In the News
CIES 51st World Food Business Summit , June 20-22, 2007, Mapping the New Silk Road
The Annual "rendez-vous" of food business leaders who understand that anticipating the future is the key to success. Executives who influence the strategies of their companies and the business they are in: retailer and supplier CEOs and top management, suppliers' senior sales and marketing management. Michael will be presenting Treasure Hunt and the bifurcation of consumer markets.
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The Economist, 5/20/06, “The Disappearing Mid-Market”
Michael Silverstein explains how today's middle-class shoppers are not content to be marooned in mediocrity. These consumers, who earn between $50,000-150,000, are "trading up and trading down" both at the same time, a change described in great detail in Mr. Silverstein's new book "Treasure Hunt: Inside the Mind of the New Consumer". “In this bifurcated market, firms in the middle need to move either up- or down-market or face death in the middle.”
Consultant News, 5/18/06, “BCG: Cheap is Good”
A new survey commissioned by The Boston Consulting Group (BCG) illuminates the increasingly important role that smart shopping and savvy bargain hunting ("treasure hunting") play in Americans' lives. The findings confirm not only that Americans approach shopping and the quest for low-priced, quality goods -- treasures -- as a sport and an avocation, but also that new patterns of spending and "treasure hunting" enable them to live better, balance their budgets, improve family life and satisfy emotional needs.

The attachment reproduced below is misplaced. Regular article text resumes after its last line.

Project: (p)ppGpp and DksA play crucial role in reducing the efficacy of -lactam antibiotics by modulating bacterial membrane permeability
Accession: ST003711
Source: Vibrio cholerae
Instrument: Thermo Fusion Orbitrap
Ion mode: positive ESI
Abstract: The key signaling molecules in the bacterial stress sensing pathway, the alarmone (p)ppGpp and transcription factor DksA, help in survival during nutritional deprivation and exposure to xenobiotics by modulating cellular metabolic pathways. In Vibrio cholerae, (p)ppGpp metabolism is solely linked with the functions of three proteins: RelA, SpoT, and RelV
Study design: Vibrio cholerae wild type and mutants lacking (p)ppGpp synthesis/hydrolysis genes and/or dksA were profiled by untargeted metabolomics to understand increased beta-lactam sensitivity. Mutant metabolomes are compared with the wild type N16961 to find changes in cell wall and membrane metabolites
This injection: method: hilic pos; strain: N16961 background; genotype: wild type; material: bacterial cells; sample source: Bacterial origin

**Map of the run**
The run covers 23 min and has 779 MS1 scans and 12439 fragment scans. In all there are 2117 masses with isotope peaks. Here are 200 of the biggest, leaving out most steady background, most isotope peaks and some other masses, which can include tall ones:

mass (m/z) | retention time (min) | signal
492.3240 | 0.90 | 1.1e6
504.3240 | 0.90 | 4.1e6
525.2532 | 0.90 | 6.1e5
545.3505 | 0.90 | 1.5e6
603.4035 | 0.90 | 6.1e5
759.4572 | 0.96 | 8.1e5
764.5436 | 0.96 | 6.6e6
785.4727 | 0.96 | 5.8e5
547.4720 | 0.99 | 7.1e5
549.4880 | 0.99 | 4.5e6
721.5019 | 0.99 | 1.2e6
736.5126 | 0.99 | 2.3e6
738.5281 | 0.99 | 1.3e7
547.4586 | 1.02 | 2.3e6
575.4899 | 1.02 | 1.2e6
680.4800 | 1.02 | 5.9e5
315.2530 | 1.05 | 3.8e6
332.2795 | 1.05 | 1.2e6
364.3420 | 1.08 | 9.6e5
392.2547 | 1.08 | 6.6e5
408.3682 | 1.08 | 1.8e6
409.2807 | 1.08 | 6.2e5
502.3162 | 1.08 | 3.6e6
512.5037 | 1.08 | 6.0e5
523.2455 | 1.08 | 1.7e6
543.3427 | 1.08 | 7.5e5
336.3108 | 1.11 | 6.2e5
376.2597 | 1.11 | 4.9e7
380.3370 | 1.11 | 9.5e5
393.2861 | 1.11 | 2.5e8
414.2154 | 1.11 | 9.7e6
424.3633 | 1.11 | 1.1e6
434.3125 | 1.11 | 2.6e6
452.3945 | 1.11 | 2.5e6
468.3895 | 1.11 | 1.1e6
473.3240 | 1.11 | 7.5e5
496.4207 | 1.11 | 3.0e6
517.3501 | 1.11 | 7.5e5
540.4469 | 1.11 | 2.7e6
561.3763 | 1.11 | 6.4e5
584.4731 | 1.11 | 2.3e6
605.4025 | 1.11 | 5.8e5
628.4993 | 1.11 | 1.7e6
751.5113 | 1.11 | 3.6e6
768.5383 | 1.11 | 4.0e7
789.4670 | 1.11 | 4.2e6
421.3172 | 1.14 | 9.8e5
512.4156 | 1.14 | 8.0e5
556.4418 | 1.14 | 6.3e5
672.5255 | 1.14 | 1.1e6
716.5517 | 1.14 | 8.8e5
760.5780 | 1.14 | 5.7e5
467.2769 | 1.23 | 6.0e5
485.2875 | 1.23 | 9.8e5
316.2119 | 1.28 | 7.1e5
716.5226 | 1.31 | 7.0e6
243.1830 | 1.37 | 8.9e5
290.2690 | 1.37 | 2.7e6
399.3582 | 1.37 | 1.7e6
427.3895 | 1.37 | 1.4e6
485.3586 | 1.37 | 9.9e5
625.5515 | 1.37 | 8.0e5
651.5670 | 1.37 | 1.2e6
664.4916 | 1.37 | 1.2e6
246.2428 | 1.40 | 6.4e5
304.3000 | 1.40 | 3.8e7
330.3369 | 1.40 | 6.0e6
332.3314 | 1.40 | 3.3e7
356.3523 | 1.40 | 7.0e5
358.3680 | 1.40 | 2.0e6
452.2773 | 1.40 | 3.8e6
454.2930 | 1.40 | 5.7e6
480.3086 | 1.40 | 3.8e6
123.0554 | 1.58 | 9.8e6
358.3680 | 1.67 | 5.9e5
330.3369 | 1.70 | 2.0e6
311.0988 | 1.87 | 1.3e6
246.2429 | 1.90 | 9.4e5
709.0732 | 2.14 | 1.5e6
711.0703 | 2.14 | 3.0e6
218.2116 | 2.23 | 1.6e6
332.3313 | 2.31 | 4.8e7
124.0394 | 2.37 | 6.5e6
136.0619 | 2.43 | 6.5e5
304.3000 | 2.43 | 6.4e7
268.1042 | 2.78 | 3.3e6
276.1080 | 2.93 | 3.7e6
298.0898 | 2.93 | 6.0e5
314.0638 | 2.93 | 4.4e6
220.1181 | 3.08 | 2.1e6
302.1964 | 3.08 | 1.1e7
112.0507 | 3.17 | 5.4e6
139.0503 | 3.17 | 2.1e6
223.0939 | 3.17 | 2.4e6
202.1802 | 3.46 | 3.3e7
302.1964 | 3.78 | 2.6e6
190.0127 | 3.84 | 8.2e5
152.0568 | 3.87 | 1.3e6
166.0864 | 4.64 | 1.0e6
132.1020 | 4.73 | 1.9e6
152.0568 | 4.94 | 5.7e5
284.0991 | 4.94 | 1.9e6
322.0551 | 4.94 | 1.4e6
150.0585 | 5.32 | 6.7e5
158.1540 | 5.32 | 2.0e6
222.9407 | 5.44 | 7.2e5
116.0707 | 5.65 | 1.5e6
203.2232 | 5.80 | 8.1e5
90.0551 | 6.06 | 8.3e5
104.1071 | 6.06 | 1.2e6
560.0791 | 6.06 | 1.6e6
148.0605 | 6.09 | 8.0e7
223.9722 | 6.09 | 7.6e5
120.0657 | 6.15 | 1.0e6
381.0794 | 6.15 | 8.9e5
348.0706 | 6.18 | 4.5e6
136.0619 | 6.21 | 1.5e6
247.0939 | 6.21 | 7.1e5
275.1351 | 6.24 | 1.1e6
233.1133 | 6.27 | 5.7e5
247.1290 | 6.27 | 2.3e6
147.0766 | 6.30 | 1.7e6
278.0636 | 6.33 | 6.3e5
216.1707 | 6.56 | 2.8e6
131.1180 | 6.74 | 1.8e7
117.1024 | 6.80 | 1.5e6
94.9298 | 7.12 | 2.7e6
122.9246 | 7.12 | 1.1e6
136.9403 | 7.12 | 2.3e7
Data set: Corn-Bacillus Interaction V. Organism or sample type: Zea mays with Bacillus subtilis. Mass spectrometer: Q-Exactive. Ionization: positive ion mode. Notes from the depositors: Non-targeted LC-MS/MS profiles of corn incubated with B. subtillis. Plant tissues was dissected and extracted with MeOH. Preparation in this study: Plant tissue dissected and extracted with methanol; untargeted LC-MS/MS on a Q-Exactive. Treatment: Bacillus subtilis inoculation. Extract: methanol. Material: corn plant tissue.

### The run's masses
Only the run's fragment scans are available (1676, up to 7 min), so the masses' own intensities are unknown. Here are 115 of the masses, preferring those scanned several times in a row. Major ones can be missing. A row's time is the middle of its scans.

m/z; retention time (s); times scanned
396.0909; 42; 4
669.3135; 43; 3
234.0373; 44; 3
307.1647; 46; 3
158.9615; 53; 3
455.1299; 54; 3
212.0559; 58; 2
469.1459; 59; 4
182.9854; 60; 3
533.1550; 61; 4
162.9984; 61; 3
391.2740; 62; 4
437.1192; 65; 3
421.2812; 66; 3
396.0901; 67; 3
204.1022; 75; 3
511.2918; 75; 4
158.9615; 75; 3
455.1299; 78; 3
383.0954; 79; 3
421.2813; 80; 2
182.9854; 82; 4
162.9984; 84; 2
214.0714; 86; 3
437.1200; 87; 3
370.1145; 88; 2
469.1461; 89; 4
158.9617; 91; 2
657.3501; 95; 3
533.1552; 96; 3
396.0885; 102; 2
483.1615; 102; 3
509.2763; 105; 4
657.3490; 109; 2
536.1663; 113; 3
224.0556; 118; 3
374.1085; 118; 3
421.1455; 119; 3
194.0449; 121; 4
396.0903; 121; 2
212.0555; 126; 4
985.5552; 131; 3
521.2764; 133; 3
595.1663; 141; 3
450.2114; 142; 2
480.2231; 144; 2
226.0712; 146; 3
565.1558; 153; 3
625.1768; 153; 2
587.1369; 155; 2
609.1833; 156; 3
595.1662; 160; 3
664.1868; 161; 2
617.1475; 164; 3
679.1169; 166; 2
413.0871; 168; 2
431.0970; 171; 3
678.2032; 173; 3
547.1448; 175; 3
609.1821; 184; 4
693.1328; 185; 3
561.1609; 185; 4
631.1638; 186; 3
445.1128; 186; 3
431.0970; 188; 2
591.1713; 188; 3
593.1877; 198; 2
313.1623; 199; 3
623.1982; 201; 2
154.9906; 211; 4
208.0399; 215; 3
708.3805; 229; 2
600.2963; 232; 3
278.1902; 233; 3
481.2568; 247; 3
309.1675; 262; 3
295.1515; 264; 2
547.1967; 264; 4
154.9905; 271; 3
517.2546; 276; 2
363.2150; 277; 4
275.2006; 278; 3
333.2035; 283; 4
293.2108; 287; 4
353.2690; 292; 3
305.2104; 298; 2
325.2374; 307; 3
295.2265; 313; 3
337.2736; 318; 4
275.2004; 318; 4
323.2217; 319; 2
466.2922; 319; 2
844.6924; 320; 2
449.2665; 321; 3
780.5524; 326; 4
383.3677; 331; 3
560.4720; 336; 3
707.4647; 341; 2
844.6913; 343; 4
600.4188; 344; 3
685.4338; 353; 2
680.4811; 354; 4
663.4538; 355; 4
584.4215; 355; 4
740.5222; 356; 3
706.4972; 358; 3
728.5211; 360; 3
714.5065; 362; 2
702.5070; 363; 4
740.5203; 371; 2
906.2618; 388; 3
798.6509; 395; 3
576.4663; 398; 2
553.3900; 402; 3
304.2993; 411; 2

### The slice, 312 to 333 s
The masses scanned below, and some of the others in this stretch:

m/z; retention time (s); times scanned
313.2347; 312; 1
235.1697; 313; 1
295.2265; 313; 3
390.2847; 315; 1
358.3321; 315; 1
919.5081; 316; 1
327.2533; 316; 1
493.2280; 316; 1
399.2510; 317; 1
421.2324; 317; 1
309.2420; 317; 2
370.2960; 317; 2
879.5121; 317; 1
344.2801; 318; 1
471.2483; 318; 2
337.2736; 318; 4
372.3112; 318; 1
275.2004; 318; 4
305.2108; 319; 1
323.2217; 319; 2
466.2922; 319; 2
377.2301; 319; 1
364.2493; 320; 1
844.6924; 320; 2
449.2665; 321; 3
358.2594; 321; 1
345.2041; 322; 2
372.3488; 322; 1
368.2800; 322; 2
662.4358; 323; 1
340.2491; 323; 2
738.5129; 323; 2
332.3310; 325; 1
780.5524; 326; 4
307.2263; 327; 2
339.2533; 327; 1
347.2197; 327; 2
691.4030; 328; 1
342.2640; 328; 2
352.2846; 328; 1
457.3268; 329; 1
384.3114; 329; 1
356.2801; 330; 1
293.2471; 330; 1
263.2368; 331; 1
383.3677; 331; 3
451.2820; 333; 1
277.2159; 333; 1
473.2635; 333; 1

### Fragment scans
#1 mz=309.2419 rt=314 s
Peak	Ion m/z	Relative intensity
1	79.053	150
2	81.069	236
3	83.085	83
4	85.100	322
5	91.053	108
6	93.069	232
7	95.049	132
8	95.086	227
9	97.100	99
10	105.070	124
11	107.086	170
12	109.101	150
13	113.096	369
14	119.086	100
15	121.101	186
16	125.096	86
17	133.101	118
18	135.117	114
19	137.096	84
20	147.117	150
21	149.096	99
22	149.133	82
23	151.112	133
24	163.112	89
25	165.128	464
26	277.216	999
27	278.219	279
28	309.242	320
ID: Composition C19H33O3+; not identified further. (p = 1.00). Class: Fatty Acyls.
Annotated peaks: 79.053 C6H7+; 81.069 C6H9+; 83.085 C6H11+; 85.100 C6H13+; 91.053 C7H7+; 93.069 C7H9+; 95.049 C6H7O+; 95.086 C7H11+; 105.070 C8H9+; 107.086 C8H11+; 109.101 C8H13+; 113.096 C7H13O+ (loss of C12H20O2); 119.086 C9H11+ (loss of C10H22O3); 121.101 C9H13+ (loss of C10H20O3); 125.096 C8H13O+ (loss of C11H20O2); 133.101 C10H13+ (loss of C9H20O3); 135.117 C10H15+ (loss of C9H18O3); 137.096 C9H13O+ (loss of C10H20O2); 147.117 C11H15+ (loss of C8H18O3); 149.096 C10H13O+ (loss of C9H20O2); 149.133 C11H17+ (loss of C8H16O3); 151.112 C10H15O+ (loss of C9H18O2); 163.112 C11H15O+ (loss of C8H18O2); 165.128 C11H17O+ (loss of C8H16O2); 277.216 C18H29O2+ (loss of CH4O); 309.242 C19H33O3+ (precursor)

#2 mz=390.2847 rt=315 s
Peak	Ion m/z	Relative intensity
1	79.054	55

Shoestring Marketing, 5/15/06, “It's Official! Trading Down is the New Cool” by Alf Nucifora
Michael Silverstein advises marketers to leverage the emotional side of spending by creating a regular cycle of innovation for premium-priced, “trading up” products, or by relentlessly driving down costs while still offering a product that's good, satisfying and appealing. “The new cheap is not just cheap; it's good.”
National Jeweler, 5/11/06, “New Book Says Consumers Save by Treasure Hunting”
Knowledge@Wharton, 5/10/06, “Death in the Middle: Why Consumers Seek Value at the Top and Bottom of Markets”
There has been a revolution over the last 15 years in consumer products and retailing and it is largely driven by women. In a Q&A with The Chicago Tribune, Michael Silverstein discusses how women entering the workforce in greater numbers, earning parity wages, and, in most cases, being responsible for 100% of discretionary family income are the primary forces behind the new consumer economy. Further, Michael predicts that by the year 2030 the average woman will earn more than the average man.